Which Gloves to Choose for Art Handling?

Gloves for Art Handling

Professional art handling is almost impossible without donning a pair of gloves. Moreover, safe handling and couriering require special gloves that vary depending on what exactly you are going to handle. For example, to provide more protection to each particular object, art handlers may use cotton, powder-free nitrile, or even durable work gloves. After all, large sculptures, paintings, antique objects, and other fine art pieces are not equal. The same applies to the gloves and materials they are made from. So what are the most common types of gloves used for art handling? Let’s find this out!

Before we start, it is important to underline those gloves that should not be used for fine art handling. Yes, we are talking about rubber and latex gloves that are not intended for such delicate work due to chemically unstable materials used for their creation. The fact is that such materials may react with handled works of art and even damage them. So forget about these gloves, as well as about packing supplies made from similar materials.

Work gloves. Work gloves are a must-have in case you need to handle large art pieces. Therefore, when it comes to outdoor sculpture or heavy furniture moving, opt for rugged work gloves to improve handling. Make sure, they are clean and can be used even for slippery items.

Cotton gloves. White cotton gloves are probably the most common gloves used by art handlers throughout the globe. Thanks to their ability not to leave fingerprints on the artwork and the non-reactive characteristics of cotton, such gloves have become a classic in the world of safe handling and couriering. Moreover, white color is the best indicator of dirt, which shows that this pair has to be replaced right now. The only problem is that cotton gloves may wick up the sweat, hand oil, and other moisture away from the skin, which makes them suitable not for all art pieces.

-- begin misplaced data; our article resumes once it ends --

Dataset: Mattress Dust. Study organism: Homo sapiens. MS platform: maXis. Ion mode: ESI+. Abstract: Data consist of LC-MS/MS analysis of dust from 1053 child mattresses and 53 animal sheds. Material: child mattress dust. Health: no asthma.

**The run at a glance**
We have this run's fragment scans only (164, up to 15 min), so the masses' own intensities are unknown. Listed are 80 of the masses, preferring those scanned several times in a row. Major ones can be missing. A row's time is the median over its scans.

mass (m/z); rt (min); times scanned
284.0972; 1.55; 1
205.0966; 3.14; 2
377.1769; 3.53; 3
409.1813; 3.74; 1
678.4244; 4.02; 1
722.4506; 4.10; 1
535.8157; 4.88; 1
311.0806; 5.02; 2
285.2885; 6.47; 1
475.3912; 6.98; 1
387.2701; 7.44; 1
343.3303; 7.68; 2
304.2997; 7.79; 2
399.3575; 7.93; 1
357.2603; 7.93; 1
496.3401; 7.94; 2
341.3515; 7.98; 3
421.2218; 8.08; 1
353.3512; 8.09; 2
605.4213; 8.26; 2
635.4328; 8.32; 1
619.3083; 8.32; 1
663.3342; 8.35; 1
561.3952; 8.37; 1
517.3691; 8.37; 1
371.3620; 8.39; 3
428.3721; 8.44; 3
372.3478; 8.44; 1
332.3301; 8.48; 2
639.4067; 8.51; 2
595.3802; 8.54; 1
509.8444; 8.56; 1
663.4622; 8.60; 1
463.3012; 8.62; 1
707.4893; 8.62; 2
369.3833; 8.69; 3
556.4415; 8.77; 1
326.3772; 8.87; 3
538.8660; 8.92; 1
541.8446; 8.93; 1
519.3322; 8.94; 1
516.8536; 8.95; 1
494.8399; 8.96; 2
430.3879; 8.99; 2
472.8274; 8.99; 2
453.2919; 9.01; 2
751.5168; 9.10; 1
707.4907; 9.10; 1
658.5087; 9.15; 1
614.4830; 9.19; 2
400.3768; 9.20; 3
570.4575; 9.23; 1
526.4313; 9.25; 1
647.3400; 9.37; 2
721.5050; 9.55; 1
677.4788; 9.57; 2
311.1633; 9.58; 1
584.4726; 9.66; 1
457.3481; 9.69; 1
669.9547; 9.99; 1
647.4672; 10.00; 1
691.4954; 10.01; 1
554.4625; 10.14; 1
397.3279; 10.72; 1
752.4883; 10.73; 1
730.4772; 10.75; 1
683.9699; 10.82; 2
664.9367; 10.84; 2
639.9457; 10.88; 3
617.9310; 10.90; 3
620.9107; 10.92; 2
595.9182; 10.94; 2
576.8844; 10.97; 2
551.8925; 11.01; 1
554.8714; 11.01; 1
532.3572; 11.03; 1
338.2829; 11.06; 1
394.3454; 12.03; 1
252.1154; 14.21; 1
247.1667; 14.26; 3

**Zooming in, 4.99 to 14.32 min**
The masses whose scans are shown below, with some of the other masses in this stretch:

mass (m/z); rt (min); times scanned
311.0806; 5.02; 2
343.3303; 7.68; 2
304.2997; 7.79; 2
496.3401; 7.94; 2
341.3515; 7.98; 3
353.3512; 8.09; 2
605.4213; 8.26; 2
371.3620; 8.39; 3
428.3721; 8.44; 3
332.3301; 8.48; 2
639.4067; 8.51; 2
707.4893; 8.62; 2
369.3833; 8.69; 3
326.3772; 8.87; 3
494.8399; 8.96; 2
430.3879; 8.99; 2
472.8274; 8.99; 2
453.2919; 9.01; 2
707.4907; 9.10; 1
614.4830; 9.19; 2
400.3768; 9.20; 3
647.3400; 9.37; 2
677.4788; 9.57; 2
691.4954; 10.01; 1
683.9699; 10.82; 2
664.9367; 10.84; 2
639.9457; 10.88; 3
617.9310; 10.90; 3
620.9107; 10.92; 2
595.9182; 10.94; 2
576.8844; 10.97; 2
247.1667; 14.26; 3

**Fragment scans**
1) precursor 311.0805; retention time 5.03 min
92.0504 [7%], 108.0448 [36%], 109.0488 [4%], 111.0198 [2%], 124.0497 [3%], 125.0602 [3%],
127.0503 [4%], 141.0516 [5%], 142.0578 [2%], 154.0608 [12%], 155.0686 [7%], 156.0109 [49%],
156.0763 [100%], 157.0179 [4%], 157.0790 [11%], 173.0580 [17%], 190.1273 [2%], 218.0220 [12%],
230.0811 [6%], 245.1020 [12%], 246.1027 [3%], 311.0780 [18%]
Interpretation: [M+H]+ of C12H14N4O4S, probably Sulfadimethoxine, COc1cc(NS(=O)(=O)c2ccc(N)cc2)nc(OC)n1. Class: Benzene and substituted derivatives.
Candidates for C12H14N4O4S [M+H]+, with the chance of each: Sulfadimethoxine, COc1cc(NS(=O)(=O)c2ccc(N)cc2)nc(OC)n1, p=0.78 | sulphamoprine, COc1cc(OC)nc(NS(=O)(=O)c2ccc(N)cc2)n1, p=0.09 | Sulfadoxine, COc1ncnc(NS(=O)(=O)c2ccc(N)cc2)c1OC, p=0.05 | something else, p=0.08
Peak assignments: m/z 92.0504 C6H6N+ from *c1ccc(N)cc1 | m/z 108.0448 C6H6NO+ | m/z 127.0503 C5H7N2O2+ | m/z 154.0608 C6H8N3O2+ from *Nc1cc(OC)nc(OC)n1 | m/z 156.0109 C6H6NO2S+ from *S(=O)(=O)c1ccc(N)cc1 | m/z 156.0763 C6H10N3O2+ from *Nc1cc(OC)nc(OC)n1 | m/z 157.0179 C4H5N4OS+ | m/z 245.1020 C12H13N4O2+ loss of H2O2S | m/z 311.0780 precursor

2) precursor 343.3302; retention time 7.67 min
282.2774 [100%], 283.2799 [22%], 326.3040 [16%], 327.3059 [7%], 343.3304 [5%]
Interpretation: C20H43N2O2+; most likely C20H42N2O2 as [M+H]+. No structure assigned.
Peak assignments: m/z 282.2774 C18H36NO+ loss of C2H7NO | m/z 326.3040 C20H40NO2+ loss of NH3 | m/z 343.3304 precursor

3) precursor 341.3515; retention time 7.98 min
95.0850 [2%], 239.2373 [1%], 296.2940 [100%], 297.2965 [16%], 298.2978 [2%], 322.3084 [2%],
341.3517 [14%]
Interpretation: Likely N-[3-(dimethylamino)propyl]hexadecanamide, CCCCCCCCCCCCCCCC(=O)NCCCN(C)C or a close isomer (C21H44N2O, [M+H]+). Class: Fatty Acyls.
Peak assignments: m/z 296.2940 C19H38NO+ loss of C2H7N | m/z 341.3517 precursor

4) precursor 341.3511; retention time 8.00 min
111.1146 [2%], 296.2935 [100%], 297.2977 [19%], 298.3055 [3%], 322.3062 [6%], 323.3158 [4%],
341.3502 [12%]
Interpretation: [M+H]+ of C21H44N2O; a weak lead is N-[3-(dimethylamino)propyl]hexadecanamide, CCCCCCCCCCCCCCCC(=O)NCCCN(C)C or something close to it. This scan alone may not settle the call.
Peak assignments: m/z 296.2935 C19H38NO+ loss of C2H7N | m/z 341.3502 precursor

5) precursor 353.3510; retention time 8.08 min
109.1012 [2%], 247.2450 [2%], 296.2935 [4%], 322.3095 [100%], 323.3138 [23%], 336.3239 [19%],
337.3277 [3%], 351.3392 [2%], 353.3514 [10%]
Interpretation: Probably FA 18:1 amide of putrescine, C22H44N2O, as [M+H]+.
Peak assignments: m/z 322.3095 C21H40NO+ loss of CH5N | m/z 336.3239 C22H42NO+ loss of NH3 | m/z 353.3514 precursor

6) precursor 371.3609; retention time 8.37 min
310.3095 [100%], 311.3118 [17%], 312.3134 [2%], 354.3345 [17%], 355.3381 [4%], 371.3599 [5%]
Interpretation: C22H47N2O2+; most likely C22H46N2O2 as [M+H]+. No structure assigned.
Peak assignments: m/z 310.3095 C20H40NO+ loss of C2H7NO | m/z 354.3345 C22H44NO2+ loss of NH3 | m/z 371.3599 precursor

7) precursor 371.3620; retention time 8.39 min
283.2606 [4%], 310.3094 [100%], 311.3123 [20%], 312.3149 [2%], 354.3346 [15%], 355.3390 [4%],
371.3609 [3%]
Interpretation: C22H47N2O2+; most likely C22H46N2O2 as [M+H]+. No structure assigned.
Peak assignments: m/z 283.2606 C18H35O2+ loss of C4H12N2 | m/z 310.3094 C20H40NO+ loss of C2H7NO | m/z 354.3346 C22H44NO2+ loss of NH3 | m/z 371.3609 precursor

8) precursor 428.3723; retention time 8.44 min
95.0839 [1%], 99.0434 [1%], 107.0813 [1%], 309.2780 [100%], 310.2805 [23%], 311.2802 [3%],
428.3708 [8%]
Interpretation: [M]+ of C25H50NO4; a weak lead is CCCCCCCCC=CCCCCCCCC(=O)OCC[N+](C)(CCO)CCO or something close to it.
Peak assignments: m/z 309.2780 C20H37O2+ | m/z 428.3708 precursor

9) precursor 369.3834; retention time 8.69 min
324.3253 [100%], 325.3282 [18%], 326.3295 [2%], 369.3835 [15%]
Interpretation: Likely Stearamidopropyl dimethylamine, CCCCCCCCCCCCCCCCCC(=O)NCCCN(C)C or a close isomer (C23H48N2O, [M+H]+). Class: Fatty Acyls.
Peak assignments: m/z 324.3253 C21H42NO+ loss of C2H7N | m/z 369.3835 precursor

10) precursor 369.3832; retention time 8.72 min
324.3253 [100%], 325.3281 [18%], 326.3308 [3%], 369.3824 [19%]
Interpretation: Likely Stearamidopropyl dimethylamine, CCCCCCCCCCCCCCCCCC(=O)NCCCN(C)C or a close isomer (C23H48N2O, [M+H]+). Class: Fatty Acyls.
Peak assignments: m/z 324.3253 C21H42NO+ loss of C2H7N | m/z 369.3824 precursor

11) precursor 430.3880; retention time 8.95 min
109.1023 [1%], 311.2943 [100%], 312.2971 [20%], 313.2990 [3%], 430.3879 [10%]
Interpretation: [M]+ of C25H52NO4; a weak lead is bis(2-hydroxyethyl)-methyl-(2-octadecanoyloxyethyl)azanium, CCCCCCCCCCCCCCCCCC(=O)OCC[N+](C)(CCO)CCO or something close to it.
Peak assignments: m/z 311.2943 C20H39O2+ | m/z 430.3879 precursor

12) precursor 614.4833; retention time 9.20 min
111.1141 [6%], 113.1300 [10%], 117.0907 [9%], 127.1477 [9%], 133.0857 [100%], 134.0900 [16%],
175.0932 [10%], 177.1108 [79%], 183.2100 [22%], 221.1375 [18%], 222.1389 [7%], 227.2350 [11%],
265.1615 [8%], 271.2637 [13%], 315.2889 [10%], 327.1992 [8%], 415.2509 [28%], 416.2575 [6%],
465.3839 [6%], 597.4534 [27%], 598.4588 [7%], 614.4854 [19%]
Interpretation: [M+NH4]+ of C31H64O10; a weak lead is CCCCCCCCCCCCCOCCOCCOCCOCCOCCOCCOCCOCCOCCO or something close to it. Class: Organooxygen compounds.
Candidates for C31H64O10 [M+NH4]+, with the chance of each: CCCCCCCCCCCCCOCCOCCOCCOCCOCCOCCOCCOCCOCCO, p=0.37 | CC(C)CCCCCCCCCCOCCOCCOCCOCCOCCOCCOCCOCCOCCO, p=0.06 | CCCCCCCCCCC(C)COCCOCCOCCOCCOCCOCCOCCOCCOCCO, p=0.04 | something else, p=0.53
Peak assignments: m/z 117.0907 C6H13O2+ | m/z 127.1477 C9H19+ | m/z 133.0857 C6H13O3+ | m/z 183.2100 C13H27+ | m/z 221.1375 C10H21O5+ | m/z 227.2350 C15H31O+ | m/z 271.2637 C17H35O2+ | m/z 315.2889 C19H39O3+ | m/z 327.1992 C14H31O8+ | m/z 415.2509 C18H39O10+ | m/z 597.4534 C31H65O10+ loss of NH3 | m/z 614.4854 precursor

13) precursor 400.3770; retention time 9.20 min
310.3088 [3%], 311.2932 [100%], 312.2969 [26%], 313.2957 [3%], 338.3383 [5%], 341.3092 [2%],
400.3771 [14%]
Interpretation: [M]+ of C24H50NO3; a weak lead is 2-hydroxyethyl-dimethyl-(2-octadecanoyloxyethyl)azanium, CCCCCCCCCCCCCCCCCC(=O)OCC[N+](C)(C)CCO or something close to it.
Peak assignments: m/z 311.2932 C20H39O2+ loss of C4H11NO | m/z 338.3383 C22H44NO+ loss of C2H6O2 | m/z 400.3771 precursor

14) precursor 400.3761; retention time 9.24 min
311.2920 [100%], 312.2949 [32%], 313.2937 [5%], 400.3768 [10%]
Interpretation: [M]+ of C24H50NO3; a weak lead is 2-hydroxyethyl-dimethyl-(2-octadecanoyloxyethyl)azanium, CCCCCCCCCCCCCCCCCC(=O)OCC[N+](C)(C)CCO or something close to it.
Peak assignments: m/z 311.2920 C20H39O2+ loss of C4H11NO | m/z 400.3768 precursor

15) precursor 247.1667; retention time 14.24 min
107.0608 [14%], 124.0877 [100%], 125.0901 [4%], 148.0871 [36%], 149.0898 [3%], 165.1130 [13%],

Powder-free nitrile gloves. These gloves are the best choice for almost all works of fine art. While possessing the same non-reactive characteristics as cotton gloves, they don’t wick up moisture and shed lint on handled objects. Furthermore, they are very useful when it comes to the safe handling and couriering of smooth items. Powder-free nitrile gloves usually come in blue or purple color.

It is also worth noting that though gloves are an integral part of the art handling process, sometimes it is still better to handle artworks without them. Thus, bare hands are the safest choice in case you need to handle extremely fragile items or those that require maximum tactility and grip. However, ensure your hands are clean, dry, and oil-free first in order not to damage the handled object.

Therefore, before handling the artwork, you need to choose the right pair of gloves or to ensure you don’t need them. If you have any doubts, it’s better to consult professional art handlers who have extensive experience in this particular type of work. After all, no one wants their precious possessions to be damaged during transportation and handling!